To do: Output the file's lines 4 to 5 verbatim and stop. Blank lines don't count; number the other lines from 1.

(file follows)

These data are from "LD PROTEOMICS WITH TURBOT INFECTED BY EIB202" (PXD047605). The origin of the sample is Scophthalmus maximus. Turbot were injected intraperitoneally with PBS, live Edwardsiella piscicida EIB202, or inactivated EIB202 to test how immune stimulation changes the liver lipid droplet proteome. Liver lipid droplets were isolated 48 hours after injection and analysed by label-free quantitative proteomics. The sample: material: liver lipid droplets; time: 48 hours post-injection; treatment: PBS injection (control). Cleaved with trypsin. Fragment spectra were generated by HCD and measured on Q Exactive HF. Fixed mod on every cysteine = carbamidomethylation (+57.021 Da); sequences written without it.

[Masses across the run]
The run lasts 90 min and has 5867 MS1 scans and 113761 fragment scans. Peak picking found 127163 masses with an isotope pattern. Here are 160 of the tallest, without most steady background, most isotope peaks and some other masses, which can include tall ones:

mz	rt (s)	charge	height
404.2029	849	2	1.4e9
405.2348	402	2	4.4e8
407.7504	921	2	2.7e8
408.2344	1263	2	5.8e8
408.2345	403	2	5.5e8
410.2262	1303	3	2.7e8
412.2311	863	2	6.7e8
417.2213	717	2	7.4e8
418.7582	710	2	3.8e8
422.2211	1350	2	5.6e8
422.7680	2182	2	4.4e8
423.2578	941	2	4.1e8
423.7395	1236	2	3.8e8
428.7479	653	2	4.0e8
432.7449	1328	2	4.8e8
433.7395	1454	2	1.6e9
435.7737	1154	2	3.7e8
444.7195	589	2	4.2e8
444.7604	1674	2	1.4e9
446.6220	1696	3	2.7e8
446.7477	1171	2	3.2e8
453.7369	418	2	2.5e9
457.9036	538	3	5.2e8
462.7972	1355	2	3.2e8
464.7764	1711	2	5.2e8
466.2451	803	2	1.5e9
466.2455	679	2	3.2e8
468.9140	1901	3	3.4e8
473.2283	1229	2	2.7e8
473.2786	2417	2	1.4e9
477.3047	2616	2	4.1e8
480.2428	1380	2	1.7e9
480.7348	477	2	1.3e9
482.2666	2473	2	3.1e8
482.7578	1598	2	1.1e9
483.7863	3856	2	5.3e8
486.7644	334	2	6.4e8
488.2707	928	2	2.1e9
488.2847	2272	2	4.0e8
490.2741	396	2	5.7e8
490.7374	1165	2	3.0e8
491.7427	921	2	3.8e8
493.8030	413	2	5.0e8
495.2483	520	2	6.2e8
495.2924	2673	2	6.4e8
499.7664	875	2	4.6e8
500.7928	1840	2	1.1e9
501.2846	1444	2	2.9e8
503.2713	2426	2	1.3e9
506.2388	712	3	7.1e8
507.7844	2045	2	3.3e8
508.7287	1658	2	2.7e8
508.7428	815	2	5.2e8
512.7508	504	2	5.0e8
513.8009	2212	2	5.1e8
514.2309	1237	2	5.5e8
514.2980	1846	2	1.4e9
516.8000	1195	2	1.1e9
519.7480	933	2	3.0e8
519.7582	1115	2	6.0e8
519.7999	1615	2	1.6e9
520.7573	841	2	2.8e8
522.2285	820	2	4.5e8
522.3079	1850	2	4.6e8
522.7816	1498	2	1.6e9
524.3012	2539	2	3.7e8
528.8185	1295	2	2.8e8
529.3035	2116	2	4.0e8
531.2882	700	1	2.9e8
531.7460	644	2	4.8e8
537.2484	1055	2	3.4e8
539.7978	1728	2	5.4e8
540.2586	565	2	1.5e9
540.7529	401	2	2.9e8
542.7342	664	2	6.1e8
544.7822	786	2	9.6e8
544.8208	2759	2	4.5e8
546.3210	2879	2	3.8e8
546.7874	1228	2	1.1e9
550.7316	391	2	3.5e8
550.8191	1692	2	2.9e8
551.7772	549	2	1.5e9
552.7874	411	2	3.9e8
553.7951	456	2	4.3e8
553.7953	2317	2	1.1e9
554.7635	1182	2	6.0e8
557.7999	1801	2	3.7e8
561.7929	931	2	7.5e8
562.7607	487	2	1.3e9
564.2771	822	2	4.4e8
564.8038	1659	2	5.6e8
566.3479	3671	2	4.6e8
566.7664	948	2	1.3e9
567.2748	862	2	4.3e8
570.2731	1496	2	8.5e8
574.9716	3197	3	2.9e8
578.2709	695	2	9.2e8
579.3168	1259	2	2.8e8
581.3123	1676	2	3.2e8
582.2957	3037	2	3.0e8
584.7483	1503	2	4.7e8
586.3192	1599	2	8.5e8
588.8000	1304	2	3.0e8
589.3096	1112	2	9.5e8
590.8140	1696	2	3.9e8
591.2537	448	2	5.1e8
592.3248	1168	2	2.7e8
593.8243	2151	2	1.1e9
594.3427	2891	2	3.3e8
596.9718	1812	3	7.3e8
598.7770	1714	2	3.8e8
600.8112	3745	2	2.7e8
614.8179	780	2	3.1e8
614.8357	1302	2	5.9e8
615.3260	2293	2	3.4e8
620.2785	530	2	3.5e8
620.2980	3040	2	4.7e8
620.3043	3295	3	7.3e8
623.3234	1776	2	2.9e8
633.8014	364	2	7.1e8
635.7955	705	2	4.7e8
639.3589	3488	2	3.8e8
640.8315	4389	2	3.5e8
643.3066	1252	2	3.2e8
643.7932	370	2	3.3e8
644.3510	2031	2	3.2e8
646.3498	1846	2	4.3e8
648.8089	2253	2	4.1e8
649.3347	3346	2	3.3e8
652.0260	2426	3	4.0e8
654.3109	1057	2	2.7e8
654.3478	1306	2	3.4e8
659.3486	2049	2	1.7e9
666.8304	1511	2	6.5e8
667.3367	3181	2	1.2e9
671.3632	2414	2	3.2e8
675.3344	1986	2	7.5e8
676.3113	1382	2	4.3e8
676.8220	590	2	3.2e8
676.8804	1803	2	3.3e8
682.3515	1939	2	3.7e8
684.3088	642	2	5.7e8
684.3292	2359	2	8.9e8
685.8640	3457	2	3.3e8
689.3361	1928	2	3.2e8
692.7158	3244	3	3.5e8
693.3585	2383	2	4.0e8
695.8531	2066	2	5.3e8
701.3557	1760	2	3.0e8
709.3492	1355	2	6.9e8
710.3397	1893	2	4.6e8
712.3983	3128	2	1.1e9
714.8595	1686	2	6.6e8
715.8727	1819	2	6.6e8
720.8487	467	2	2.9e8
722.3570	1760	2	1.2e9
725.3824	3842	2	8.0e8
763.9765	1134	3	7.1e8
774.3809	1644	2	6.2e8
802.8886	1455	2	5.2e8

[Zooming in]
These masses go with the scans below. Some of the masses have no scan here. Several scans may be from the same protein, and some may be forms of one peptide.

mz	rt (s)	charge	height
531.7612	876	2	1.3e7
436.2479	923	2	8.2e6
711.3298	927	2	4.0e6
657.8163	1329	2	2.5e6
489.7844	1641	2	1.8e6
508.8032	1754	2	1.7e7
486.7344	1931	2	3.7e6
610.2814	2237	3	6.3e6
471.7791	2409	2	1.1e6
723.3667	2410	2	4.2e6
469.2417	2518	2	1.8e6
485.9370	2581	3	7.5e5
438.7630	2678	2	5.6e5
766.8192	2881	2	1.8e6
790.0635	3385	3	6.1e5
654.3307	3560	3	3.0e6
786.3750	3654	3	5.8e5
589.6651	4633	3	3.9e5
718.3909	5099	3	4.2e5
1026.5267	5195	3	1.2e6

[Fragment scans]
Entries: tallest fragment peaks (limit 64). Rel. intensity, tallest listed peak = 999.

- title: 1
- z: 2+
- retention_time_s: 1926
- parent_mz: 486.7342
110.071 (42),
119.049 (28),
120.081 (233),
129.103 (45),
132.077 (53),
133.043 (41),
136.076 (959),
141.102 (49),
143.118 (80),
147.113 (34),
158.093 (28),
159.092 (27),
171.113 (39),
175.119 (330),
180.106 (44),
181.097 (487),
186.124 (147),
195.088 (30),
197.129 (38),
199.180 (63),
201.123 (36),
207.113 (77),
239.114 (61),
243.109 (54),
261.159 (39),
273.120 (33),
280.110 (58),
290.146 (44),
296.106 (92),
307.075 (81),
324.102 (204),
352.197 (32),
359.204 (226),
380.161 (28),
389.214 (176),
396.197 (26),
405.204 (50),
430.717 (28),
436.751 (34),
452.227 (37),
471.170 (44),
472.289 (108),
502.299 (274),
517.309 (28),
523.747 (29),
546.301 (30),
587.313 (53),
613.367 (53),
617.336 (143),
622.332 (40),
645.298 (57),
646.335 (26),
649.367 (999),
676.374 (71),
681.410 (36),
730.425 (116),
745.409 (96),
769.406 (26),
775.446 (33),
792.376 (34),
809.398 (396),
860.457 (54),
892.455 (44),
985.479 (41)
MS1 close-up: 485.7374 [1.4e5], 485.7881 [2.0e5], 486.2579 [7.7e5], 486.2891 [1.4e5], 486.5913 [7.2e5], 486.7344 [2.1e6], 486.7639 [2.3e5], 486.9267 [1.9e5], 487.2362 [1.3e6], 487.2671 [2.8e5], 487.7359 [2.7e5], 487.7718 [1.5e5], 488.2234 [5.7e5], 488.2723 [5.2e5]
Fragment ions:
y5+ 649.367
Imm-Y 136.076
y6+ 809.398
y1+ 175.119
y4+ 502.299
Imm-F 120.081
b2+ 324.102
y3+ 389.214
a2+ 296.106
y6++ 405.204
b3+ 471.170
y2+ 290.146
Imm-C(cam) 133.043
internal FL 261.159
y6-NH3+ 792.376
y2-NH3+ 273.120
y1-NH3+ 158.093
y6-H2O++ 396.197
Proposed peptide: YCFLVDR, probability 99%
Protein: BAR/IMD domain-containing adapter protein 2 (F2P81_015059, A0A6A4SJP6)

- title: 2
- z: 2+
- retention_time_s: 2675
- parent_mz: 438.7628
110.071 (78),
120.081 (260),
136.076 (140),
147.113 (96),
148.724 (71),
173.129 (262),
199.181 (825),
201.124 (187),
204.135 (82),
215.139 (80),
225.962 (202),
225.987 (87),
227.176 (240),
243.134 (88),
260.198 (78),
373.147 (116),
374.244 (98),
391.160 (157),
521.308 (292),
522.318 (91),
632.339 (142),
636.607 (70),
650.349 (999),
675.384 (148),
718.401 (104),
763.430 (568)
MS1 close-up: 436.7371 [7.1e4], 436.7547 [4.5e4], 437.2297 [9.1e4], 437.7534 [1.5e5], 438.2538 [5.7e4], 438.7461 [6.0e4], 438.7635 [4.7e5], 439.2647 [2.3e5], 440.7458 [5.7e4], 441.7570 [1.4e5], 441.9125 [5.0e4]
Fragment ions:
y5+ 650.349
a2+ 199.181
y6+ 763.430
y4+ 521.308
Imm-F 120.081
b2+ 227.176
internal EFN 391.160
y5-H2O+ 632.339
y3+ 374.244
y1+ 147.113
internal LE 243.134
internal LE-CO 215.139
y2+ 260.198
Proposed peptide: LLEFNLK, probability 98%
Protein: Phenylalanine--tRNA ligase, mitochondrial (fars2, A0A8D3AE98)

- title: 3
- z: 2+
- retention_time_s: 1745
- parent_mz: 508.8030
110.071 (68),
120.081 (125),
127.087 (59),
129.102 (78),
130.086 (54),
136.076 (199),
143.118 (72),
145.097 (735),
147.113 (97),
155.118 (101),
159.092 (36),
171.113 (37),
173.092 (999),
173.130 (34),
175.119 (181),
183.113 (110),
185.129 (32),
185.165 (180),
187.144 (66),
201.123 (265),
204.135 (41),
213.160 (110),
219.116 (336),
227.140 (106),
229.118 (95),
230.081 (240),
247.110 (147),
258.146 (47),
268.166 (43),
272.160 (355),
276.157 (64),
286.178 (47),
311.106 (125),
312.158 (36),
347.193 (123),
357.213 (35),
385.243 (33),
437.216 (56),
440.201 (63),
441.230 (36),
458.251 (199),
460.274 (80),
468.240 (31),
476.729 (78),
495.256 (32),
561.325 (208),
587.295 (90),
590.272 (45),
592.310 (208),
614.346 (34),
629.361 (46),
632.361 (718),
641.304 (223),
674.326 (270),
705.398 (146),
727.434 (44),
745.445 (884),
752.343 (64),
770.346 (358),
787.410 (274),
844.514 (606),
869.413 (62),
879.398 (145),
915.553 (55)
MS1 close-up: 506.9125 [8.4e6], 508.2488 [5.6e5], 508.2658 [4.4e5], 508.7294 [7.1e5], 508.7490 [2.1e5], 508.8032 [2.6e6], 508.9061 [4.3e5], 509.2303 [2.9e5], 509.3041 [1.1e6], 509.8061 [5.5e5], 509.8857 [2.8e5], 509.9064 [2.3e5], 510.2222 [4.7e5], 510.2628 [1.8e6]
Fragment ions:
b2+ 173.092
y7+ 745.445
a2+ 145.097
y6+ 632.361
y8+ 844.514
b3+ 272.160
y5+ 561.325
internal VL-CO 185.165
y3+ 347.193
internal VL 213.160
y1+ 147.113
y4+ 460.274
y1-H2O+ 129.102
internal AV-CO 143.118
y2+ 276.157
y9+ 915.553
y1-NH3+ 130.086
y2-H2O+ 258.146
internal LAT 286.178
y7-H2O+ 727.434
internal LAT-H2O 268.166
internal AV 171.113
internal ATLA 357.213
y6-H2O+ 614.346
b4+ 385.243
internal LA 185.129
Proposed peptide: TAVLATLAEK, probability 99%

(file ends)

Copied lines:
mz	rt (s)	charge	height
404.2029	849	2	1.4e9